Caught up this astonishing scheme are George Rogers Clark, the washed-up hero of the Revolution and unlikely commander of Genet’s renegade force; his beautiful sister Fanny, who risks her own sanity to save her brother’s soul; General “Mad Anthony” Wayne, who never imagined he’d find the country’s deadliest enemy inside his own army; and two young soldiers, Meriwether Lewis and William Clark, who dream of claiming the Western territory in the name of the United States—only to become the pawns of those who seek to destroy it.
From the frontier forts of Ohio to the elegant halls of Philadelphia, the virgin forests of Kentucky to the mansions of Natchez, Frances Hunter has written a page-turning tale of ambition, intrigue, and the birth of a legendary American friendship—in a time when America was fighting to survive.
There are several story threads that run through the novel, and quite a few characters to follow, but I was never lost or confused as to what was going on. In fact, I was quite intrigued by each of the characters’ stories. My favorite, however, involved George and William’s sister Fanny. Fanny is married to Doctor Jim O’Fallon, George’s good friend and right hand man. He is the one who is able to keep George sober and has a gift for dealing with the political aspects of putting together an army. Jim is well liked and respected by the Clark family. Knowing how much her brother relies on Jim, Fanny is afraid to tell anyone about the other side of her husband, his darker, more violent side. I ached for Fanny. She was such a good-hearted young woman and yet she was trapped, feeling helpless and alone. Jim is one of those characters I was truly hoping would get what he deserved in the end the more I read about him.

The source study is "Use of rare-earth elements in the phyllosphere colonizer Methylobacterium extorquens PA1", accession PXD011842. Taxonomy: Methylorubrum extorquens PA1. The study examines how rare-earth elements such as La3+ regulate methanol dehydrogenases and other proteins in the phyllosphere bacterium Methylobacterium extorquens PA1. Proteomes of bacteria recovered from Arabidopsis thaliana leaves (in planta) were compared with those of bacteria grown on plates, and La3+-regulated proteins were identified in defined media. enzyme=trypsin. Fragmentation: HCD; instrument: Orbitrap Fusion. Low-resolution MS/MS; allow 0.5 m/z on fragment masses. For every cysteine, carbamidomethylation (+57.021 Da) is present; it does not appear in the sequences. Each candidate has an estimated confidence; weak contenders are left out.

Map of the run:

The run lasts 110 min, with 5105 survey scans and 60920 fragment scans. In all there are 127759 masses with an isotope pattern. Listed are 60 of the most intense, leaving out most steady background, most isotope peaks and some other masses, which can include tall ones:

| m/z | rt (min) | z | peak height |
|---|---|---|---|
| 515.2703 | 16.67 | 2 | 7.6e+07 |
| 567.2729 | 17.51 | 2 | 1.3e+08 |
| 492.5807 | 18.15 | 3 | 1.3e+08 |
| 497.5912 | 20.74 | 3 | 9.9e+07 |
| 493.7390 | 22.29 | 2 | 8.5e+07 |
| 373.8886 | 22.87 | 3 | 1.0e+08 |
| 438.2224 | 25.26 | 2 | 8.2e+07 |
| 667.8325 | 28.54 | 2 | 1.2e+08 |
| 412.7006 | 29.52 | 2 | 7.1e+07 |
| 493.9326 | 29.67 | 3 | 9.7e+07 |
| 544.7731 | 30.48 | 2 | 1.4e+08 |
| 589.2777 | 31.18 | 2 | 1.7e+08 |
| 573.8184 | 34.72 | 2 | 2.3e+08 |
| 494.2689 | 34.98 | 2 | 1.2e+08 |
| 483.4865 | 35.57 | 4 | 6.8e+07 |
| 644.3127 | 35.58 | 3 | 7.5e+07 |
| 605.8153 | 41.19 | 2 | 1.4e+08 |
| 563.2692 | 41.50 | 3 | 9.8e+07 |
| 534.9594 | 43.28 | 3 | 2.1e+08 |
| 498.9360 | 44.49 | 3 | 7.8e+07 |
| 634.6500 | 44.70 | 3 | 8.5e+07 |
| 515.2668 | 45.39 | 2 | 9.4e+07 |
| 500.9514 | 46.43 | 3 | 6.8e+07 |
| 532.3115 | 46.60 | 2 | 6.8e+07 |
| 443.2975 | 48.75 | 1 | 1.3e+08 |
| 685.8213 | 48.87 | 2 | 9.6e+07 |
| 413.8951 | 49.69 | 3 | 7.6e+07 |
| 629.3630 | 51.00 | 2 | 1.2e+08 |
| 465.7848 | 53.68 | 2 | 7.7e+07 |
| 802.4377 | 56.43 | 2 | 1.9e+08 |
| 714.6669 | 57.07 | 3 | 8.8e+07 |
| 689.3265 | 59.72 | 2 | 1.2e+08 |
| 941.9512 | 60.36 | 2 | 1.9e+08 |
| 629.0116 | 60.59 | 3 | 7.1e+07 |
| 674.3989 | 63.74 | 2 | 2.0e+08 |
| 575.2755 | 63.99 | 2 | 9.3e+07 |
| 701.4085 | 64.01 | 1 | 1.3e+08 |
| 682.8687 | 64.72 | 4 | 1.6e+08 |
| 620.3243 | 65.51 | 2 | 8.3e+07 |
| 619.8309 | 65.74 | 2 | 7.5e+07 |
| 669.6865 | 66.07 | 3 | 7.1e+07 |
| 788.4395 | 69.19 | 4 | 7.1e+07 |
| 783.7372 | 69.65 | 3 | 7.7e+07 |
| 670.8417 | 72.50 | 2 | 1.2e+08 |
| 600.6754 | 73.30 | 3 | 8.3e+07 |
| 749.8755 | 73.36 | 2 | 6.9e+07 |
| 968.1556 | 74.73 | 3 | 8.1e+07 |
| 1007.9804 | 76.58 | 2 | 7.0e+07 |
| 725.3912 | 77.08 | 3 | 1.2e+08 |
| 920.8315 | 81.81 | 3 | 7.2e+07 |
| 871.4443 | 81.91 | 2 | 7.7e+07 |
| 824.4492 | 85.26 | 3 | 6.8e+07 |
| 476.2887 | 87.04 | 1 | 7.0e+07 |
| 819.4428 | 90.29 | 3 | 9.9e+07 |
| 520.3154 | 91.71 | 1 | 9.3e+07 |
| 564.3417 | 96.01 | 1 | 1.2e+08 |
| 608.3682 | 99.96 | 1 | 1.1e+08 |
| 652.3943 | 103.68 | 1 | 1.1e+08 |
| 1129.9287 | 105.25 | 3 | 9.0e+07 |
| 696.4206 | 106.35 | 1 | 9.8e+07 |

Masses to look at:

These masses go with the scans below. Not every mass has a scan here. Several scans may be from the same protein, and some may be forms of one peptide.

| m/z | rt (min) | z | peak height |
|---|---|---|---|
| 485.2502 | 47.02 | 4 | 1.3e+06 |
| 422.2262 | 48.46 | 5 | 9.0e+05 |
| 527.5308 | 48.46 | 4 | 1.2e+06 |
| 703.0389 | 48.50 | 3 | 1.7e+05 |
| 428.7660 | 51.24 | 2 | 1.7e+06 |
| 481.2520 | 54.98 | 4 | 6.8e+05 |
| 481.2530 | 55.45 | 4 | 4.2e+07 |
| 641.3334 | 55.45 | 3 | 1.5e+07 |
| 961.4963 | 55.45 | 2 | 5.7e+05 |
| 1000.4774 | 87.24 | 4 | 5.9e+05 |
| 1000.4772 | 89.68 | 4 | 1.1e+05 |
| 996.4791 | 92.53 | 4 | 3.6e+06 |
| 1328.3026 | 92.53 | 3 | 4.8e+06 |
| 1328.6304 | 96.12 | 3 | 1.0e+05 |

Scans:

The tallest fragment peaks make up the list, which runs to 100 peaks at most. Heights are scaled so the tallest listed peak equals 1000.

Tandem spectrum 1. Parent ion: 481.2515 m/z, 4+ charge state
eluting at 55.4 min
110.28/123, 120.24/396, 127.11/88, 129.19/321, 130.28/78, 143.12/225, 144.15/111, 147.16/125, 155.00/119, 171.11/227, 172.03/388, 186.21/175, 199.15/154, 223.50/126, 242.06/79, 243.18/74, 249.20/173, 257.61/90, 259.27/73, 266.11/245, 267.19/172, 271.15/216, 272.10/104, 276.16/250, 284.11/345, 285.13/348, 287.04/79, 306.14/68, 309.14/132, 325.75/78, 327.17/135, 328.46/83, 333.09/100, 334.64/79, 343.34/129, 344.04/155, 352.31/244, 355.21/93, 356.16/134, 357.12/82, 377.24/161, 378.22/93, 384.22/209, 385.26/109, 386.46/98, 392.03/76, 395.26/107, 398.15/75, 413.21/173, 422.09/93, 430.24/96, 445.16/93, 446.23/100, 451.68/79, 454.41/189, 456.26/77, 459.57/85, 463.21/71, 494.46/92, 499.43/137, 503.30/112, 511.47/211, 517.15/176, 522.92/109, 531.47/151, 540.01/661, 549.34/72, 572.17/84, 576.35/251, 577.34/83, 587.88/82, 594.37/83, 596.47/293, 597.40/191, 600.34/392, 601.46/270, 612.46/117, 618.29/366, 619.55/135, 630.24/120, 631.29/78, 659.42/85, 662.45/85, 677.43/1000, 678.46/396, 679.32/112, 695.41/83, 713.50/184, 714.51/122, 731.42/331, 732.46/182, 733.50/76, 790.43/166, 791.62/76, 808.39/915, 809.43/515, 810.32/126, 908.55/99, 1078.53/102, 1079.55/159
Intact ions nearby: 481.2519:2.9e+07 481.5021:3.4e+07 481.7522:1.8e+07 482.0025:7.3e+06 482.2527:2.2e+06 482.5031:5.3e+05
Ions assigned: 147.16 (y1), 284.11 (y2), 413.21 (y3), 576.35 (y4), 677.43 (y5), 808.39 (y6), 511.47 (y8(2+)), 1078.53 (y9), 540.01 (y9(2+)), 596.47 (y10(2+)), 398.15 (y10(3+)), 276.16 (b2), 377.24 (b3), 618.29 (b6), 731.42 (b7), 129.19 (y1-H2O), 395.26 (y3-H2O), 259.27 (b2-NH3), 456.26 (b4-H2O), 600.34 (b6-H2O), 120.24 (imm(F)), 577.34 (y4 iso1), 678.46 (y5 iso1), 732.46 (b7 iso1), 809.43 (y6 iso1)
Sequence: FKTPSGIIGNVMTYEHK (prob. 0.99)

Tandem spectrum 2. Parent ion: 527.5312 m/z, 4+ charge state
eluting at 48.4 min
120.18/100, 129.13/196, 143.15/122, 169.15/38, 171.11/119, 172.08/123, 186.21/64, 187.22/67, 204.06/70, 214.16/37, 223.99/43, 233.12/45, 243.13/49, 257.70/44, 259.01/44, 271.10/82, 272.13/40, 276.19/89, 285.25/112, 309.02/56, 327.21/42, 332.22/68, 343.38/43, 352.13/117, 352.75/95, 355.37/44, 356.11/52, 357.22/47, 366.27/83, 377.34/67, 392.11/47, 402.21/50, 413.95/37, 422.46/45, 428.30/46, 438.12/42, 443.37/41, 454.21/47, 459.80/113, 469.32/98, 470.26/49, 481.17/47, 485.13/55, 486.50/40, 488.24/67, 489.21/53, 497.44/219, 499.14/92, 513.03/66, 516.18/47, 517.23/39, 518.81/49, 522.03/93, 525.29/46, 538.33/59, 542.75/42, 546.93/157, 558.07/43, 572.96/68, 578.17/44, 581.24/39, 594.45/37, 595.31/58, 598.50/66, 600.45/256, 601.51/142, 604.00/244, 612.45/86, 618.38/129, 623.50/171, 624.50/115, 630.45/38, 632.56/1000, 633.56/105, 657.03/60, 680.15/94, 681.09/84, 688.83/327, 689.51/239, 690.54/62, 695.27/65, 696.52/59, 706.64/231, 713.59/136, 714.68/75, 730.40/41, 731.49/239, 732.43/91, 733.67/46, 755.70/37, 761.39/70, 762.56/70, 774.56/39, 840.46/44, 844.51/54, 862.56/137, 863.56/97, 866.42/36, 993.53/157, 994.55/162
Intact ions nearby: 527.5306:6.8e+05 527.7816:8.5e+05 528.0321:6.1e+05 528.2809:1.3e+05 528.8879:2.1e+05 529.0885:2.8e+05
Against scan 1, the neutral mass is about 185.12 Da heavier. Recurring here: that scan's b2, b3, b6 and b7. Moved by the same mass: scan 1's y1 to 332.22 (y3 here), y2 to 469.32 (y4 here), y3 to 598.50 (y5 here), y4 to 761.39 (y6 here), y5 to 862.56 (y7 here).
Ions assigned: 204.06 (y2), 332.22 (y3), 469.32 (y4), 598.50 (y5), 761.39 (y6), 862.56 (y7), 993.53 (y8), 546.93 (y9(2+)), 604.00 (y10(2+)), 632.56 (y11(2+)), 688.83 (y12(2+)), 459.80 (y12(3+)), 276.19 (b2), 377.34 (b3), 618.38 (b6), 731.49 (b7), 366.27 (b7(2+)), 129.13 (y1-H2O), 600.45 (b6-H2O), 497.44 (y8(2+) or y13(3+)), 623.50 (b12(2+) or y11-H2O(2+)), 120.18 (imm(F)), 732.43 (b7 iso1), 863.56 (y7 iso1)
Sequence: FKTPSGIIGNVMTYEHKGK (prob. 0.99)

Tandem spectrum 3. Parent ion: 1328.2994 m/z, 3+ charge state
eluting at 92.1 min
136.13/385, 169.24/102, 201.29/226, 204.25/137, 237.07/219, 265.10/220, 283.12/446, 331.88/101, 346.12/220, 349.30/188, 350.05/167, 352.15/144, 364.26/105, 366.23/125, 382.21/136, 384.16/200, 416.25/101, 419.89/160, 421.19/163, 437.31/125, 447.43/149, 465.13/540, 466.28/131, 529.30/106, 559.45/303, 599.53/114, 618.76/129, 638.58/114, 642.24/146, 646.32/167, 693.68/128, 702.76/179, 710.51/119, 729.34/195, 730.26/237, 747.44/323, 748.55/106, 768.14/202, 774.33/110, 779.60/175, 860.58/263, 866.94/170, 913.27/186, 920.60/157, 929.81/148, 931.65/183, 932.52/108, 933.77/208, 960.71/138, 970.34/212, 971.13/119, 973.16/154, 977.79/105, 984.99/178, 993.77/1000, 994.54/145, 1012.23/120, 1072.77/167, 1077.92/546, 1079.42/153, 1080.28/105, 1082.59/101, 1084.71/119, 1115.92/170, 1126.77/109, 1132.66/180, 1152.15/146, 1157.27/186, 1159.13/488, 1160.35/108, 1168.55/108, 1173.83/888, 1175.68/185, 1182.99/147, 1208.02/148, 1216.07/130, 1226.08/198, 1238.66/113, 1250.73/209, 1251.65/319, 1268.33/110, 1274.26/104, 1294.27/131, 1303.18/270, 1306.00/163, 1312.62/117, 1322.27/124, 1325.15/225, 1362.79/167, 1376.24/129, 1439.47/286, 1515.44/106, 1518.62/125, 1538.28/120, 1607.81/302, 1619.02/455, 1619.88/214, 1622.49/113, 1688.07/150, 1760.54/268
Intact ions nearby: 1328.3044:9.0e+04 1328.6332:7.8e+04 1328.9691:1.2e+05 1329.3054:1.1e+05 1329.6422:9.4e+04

Andre Michaux, a botanist from France whose wife died in childbirth, was another character who stole my heart. He is completely out of his element, tasked by Citizen Genet, the French diplomat, with helping General George Rogers Clark put together an army to take against Spain. He merely wants to explore and study the flora and fauna of the New World, going further west.
For me, one of the most intriguing characters in the novel is General James Wilkinson, a proud man who is trusted and respected by the Clark brothers. He has his secrets, however, and like Lewis, I never quite trusted him, unsure of exactly what he was up to.
As a mystery reader who often figures out the whodunit pretty quickly, there were quite a few surprising twists in this novel. I never knew what would happen next. Well, except for the ultimate outcome. The novel is based on actual historical events after all. Even so, I learned quite a bit I hadn’t known before and even spent some time doing my own research.
The novel did get off to a slow start. I am not sure that could be helped, given the need to set the story up. Once William Clark was introduced, the story picked up, and it really took off for me when Meriwether Lewis appeared on the scene. I really liked both Clark and Lewis, and enjoyed watching the friendship bloom between them. Some of my favorite types of stories are origin stories, and The Fairest Portion of the Globe related the origin of the two great explorers’ friendship and eventual partnership.